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US plans sale of 50 AIM-120C missiles to Jordan

November 24, 2004 (by Lieven Dewitte) - The U.S. Department of Defense (DOD) plans to sell Jordan 50 U.S.-made AMRAAM anti-aircraft missiles in a deal valued up to $39 million. The Pentagon's Defense Security Cooperation Agency (DSCA) notified Congress last Friday about the proposed sale, giving lawmakers 30 days to block the agreement.

RJAF F-16A ADF, #229, over desert terrain. [RJAF photo]

The proposed sale includes the following:
  • 50 AIM-120C Advanced Medium Range Air-to-Air Missiles
  • 51 LAU-129 launchers;
  • captive air training missiles;
  • flight test instrumentation;
  • software updates to support AMRAAM operational and training devices;
  • missile containers;
  • aircraft modification and integration;
  • spare and repair parts;
  • support and test equipment;
  • publications and technical documentation;
  • maintenance and pilot training;
  • contractor support;
  • other related elements of logistical and program support.
The LAU-129 is a launcher which can be carried by ADF modified F-16A/B , and all blocks of C/D aircraft. It can hold both the AIM-9 missile, and the AIM-120 missile.

Lockheed Martin recently received a contract to support upgrades to 17 F-16 A/Bs of the Royal Jordanian Air Force. The main upgrade being the F-16 A/B Mid-Life Update (MLU) but the pacjkage also includes the Falcon UP and Falcon STAR structural upgrades. The 17 aircraft to be modified are USAF block 15 F-16A/Bs with the Air Defense Fighter (ADF) modification, provided to Jordan under the Peace Falcon II Foreign Military Sales program.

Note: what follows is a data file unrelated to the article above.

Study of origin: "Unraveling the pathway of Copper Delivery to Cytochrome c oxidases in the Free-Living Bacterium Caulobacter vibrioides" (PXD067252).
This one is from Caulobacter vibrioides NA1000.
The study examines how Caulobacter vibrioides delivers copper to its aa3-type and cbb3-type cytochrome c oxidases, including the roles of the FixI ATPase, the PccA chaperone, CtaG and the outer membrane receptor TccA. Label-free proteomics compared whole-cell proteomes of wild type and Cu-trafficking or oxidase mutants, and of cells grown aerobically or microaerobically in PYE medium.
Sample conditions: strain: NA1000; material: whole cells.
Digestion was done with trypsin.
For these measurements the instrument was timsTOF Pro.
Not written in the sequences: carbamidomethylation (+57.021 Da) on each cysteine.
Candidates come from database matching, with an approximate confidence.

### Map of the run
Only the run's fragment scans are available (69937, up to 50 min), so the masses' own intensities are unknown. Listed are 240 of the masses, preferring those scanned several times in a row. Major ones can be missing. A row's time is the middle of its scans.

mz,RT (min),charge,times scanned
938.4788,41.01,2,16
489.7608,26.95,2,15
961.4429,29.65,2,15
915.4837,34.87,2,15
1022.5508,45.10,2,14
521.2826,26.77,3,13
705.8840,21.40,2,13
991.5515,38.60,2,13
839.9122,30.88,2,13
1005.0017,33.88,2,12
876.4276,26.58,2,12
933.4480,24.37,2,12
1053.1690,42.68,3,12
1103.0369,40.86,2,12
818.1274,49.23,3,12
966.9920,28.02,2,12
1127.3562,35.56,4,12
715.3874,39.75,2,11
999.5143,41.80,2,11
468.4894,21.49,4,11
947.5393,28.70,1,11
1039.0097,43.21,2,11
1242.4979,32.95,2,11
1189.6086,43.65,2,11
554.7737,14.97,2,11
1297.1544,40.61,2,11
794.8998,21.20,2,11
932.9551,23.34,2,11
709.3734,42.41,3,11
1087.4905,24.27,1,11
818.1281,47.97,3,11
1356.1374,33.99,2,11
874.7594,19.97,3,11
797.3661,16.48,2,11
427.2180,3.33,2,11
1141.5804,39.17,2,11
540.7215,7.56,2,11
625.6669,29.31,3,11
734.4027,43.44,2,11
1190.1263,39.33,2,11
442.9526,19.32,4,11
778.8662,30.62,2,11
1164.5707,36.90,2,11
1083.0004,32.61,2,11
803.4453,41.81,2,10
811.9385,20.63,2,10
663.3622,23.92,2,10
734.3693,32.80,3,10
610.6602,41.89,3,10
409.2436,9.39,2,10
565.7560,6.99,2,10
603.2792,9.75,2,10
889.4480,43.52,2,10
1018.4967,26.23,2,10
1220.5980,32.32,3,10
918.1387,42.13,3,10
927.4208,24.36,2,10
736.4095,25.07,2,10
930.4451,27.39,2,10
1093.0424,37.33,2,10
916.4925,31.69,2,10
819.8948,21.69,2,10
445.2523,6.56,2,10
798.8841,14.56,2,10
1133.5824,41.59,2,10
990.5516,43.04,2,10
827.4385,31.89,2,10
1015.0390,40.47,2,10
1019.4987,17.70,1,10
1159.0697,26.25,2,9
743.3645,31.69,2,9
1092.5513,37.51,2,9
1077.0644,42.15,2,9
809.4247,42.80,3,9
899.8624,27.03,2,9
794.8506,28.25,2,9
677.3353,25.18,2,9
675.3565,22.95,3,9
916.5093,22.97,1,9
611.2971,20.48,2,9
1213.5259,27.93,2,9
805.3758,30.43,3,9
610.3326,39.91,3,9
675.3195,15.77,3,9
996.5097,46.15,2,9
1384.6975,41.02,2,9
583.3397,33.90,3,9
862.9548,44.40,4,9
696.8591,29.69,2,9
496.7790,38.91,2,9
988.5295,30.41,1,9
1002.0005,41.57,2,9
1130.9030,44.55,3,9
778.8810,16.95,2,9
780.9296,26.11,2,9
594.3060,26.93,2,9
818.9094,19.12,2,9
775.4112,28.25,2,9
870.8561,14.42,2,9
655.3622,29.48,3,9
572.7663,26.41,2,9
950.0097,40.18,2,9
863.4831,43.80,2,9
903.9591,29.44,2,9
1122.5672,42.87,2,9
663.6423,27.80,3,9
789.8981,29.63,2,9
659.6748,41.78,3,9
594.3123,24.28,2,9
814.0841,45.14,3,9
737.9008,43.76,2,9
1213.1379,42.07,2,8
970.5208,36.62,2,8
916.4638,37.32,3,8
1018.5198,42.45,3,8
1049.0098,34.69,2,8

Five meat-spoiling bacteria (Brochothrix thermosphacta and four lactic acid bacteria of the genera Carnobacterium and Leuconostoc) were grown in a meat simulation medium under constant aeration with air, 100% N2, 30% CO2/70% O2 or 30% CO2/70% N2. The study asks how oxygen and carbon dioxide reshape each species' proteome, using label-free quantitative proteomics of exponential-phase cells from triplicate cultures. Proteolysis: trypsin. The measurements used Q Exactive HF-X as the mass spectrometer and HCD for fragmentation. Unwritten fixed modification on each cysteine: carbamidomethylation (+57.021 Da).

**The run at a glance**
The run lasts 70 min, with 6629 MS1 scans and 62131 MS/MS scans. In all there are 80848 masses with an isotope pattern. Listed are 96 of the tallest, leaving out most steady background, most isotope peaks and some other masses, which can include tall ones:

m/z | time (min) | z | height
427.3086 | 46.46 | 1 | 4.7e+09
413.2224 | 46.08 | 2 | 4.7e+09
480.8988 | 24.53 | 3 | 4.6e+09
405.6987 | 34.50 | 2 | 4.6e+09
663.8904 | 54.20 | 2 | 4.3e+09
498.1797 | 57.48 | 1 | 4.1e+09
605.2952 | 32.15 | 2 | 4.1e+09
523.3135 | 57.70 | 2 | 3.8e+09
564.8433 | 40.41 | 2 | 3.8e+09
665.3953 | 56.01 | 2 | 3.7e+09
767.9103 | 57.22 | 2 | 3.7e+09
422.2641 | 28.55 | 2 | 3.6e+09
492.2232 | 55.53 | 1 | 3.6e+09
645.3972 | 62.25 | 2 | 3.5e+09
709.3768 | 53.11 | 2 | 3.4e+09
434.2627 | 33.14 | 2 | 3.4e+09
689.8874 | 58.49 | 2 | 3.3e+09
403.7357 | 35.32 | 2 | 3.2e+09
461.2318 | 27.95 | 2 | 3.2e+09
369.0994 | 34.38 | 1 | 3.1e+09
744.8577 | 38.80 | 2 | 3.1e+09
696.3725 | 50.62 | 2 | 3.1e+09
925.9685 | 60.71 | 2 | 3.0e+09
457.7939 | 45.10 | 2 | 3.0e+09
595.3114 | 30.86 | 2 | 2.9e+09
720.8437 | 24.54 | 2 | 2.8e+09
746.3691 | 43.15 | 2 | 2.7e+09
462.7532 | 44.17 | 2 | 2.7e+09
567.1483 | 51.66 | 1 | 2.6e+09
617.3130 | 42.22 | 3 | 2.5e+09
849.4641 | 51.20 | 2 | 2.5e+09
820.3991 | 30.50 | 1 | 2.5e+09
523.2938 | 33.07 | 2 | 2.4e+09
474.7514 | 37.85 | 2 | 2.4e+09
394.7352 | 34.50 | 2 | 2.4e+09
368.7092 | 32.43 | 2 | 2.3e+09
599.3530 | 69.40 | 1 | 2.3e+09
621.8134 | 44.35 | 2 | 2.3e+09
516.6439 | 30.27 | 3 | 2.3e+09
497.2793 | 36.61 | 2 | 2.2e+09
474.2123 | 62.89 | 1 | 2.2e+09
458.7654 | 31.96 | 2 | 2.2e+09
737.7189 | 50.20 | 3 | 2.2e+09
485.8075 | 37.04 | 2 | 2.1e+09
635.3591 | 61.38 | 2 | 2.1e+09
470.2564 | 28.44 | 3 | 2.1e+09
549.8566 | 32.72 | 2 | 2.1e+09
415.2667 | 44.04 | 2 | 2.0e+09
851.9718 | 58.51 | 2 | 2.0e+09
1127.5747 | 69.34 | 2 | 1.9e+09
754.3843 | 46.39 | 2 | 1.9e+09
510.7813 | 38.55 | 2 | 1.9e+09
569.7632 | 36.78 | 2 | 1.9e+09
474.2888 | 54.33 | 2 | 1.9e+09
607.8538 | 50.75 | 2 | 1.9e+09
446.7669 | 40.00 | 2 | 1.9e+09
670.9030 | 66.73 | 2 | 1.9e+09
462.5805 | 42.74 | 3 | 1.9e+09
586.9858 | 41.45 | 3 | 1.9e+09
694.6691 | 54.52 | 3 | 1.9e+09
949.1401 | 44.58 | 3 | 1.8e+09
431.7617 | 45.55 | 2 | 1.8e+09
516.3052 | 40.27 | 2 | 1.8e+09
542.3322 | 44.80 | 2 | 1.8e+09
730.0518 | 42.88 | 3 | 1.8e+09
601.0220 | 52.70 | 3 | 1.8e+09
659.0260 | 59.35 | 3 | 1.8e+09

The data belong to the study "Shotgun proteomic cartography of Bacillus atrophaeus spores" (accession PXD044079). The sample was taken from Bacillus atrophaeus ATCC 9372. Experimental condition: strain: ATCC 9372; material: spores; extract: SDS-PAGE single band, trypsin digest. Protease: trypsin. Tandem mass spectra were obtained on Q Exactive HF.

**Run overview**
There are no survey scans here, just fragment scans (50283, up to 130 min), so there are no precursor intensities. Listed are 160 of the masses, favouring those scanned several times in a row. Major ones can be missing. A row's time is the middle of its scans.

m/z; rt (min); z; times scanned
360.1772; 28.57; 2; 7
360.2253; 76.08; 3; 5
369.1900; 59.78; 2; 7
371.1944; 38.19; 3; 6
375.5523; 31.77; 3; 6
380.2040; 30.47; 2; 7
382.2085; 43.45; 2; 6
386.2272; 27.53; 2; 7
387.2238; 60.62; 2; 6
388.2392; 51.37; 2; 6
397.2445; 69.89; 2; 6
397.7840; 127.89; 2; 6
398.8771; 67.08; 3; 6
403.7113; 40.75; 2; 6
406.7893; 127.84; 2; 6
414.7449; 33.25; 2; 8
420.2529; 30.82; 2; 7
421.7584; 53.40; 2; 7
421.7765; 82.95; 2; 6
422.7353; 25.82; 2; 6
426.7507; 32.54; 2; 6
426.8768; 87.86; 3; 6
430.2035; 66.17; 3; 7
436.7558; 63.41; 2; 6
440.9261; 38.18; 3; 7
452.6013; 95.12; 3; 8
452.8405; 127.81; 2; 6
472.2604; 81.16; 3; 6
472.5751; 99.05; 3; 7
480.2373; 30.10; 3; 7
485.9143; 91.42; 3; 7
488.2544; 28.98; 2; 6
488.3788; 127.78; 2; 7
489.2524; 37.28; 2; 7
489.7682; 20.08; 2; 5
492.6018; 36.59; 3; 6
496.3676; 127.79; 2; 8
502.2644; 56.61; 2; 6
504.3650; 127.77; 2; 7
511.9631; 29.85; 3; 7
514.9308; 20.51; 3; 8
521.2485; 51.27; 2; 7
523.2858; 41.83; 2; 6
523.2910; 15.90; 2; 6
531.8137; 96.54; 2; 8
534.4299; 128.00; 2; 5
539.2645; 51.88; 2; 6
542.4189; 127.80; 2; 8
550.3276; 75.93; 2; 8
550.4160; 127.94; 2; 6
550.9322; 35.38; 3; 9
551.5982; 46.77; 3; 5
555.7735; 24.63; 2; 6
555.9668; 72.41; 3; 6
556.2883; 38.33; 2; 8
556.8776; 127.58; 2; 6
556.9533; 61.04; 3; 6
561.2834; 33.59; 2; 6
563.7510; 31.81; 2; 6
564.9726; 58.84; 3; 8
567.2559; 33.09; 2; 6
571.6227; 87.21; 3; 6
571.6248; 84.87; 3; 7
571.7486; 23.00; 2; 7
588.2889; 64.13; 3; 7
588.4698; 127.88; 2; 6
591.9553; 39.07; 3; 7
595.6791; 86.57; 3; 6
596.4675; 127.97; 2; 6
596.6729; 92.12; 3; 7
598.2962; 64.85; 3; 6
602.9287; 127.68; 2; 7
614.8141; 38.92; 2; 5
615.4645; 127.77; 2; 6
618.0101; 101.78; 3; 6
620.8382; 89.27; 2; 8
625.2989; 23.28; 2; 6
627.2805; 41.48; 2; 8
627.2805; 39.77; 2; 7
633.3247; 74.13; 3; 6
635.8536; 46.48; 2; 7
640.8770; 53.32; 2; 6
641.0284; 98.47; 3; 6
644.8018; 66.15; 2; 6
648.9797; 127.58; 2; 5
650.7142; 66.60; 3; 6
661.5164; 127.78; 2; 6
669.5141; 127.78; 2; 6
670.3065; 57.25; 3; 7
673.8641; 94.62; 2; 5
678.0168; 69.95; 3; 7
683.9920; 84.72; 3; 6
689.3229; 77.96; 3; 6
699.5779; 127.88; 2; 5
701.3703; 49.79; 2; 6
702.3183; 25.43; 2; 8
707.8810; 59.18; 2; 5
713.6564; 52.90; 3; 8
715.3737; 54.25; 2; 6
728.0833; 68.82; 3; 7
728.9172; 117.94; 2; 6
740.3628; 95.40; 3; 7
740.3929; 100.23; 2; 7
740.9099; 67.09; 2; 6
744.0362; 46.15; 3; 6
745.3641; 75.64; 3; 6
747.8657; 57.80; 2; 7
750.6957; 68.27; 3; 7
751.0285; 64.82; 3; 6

"The proposed sale will enhance the foreign policy and national security objectives of the United States by improving the security of a key regional partner who has proven to be a vital force for political stability and peace in the Middle East," the DSCA said in a statement. "Jordan needs these missiles to enhance the air-to-air self-defense capability of its F-16 aircraft and
provide for increased interoperability with U.S. forces."

Jordan in August criticized what it called Israel's "interference" in the proposed arms deal. Defense Minister Shaul Mofaz reportedly asked the Pentagon to cancel the planned sale of the air-to-air missiles to Jordan.

Jordan has extensive commercial and political ties with Israel, with which it signed a peace treaty in 1994.

Although, according to Israeli media, Jordan is not considered a major threat by Israeli security sources, some fear the sale to Amman could encourage Egypt to make similar arms deals with Washington, tipping the strategic balance in the Middle East.